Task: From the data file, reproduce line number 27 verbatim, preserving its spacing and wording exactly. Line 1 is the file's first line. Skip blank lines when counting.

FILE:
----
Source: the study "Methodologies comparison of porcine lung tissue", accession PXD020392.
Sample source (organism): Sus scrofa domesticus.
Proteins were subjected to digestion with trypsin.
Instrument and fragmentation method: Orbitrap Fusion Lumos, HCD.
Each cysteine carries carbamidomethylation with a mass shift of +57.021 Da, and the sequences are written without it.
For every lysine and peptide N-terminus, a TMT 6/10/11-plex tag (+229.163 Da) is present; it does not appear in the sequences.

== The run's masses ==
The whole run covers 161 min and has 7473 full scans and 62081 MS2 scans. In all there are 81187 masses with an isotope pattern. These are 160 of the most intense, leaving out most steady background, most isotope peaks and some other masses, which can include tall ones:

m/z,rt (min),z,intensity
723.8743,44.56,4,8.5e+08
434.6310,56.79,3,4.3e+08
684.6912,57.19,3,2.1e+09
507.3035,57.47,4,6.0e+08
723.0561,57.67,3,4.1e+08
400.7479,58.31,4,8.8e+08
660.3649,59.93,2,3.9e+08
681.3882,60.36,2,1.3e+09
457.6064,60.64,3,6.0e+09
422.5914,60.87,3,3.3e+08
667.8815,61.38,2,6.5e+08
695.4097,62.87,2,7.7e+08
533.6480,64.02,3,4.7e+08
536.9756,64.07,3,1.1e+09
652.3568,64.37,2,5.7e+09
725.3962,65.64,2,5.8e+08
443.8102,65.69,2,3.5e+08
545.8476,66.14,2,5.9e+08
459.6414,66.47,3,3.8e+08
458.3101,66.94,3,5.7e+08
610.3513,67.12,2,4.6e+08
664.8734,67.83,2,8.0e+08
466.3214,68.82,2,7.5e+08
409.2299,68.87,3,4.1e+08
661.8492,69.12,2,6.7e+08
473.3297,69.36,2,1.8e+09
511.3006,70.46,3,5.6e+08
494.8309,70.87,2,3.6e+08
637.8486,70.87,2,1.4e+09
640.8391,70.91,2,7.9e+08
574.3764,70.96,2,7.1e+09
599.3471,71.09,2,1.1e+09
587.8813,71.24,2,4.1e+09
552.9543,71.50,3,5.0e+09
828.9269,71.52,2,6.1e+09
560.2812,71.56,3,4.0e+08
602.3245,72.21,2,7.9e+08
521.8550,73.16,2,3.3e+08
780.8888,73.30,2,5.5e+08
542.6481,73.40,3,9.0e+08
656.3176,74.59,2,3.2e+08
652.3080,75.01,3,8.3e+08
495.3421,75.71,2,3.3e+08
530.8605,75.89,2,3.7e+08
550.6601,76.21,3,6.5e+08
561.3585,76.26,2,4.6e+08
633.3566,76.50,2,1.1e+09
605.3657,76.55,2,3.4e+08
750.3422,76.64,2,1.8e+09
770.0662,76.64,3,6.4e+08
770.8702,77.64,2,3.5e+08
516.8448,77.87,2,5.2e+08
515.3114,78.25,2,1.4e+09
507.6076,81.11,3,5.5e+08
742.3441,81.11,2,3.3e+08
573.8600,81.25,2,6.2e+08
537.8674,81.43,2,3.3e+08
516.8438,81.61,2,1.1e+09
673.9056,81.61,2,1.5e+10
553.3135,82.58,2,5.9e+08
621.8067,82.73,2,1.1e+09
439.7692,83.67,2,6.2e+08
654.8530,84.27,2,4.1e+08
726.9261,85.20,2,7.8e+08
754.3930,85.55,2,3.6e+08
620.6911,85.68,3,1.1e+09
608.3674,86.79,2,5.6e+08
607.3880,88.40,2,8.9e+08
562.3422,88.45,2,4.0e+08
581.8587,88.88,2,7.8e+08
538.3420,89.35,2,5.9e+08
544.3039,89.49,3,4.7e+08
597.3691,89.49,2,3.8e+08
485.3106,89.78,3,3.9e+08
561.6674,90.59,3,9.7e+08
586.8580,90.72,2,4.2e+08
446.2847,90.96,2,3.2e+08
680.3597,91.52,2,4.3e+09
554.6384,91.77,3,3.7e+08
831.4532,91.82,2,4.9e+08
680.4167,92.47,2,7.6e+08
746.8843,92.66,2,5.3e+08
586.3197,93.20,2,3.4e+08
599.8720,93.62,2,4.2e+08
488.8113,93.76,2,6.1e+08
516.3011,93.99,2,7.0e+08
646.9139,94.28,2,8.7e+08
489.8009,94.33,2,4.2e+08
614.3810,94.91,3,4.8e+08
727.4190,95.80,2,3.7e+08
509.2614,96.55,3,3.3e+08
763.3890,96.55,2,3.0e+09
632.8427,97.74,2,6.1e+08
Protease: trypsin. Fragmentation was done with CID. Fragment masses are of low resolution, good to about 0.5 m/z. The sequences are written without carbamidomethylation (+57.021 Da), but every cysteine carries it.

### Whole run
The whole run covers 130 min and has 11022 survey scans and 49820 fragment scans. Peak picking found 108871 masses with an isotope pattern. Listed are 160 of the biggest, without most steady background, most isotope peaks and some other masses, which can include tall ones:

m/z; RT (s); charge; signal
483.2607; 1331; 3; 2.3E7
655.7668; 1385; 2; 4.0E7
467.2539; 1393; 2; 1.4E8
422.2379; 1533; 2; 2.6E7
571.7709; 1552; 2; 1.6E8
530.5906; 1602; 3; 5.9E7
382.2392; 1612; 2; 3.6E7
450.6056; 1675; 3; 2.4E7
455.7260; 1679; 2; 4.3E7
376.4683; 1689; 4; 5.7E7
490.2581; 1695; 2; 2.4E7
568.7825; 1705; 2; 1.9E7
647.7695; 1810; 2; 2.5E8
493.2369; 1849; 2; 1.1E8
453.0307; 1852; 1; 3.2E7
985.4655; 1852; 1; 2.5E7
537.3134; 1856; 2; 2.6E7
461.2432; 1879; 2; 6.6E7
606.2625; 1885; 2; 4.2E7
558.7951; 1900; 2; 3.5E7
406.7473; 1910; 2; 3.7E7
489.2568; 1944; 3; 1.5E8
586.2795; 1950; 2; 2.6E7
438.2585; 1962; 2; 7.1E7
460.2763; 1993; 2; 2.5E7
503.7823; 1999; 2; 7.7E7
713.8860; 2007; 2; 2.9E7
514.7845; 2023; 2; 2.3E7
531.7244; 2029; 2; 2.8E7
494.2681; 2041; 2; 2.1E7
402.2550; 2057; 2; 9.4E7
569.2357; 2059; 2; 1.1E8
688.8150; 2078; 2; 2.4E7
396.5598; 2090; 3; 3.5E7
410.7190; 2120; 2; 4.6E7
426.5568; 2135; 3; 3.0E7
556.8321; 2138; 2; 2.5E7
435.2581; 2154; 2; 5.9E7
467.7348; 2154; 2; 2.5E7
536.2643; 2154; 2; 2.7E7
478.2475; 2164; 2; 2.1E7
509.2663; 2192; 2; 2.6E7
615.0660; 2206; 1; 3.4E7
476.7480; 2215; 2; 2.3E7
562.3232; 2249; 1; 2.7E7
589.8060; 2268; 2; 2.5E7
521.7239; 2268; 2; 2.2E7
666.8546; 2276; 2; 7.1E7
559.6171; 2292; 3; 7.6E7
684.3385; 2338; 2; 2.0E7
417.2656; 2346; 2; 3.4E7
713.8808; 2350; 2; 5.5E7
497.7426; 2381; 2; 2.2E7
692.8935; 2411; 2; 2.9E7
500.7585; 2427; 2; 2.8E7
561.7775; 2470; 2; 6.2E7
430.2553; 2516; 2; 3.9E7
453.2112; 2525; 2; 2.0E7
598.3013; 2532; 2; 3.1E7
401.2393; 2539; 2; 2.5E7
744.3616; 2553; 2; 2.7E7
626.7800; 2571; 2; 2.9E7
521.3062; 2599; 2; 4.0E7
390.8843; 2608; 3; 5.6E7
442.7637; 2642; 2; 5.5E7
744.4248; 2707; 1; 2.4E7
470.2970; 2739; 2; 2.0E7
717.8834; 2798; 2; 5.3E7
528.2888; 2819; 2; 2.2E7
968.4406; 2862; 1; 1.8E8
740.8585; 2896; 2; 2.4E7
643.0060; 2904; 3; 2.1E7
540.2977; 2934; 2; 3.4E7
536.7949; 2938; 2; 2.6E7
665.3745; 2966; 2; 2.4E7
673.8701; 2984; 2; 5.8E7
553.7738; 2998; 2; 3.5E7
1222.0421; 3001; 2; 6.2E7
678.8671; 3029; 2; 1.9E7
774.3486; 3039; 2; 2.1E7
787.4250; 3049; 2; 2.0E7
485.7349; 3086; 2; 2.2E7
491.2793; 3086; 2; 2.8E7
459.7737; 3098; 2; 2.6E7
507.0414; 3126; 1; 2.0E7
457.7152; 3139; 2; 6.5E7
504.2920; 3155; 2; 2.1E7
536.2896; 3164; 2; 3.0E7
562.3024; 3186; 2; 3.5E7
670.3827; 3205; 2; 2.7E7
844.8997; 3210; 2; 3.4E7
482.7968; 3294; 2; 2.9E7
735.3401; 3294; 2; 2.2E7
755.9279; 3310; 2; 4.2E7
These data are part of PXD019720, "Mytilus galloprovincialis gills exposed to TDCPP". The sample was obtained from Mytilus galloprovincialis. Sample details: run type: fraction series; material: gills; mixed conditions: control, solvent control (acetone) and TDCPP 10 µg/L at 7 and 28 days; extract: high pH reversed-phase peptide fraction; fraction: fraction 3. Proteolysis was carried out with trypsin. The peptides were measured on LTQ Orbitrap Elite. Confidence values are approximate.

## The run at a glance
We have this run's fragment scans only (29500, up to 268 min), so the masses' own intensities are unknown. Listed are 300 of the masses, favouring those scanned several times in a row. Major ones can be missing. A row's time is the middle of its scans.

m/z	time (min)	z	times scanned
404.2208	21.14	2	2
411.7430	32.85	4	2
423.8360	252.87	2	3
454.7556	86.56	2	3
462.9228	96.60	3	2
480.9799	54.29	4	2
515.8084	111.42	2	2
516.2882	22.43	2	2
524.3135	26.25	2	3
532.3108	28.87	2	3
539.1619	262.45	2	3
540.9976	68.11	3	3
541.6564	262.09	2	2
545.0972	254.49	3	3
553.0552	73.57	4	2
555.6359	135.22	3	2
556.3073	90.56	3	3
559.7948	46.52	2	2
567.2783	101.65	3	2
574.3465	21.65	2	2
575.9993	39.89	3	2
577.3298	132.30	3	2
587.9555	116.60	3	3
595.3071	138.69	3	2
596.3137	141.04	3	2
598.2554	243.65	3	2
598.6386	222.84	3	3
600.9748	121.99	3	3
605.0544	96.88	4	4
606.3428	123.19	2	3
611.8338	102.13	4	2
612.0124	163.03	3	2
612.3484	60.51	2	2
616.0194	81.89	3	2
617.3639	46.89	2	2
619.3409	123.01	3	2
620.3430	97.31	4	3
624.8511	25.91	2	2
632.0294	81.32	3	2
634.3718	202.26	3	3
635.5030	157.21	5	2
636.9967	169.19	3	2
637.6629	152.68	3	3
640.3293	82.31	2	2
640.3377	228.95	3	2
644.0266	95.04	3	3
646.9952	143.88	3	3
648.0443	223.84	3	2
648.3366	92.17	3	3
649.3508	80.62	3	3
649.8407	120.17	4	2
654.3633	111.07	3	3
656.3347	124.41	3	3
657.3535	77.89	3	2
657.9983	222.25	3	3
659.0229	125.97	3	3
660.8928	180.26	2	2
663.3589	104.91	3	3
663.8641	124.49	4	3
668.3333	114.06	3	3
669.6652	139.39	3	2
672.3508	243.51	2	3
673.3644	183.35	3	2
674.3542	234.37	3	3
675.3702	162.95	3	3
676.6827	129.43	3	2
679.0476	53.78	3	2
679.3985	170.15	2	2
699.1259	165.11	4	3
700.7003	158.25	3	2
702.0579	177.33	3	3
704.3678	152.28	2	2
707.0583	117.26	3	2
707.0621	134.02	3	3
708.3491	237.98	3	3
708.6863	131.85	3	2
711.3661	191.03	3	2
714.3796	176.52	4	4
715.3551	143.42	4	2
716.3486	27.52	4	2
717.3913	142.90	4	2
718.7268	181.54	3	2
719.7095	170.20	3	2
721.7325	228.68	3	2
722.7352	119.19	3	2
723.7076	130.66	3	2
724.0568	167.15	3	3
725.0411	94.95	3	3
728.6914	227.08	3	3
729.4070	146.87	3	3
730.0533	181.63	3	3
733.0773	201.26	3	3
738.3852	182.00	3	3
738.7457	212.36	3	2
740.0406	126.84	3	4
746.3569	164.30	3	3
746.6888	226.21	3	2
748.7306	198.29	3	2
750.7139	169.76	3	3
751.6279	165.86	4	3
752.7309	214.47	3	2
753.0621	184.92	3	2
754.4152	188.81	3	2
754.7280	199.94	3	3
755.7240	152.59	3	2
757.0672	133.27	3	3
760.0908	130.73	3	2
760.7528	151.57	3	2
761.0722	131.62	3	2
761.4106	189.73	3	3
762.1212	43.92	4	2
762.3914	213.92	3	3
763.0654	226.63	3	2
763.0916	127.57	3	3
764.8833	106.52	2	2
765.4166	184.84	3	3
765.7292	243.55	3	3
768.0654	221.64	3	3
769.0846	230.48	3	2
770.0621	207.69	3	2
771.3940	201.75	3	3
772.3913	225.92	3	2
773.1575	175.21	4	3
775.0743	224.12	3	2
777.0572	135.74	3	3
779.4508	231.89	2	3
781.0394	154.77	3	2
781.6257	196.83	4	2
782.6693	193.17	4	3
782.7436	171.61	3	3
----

545.8476,66.14,2,5.9e+08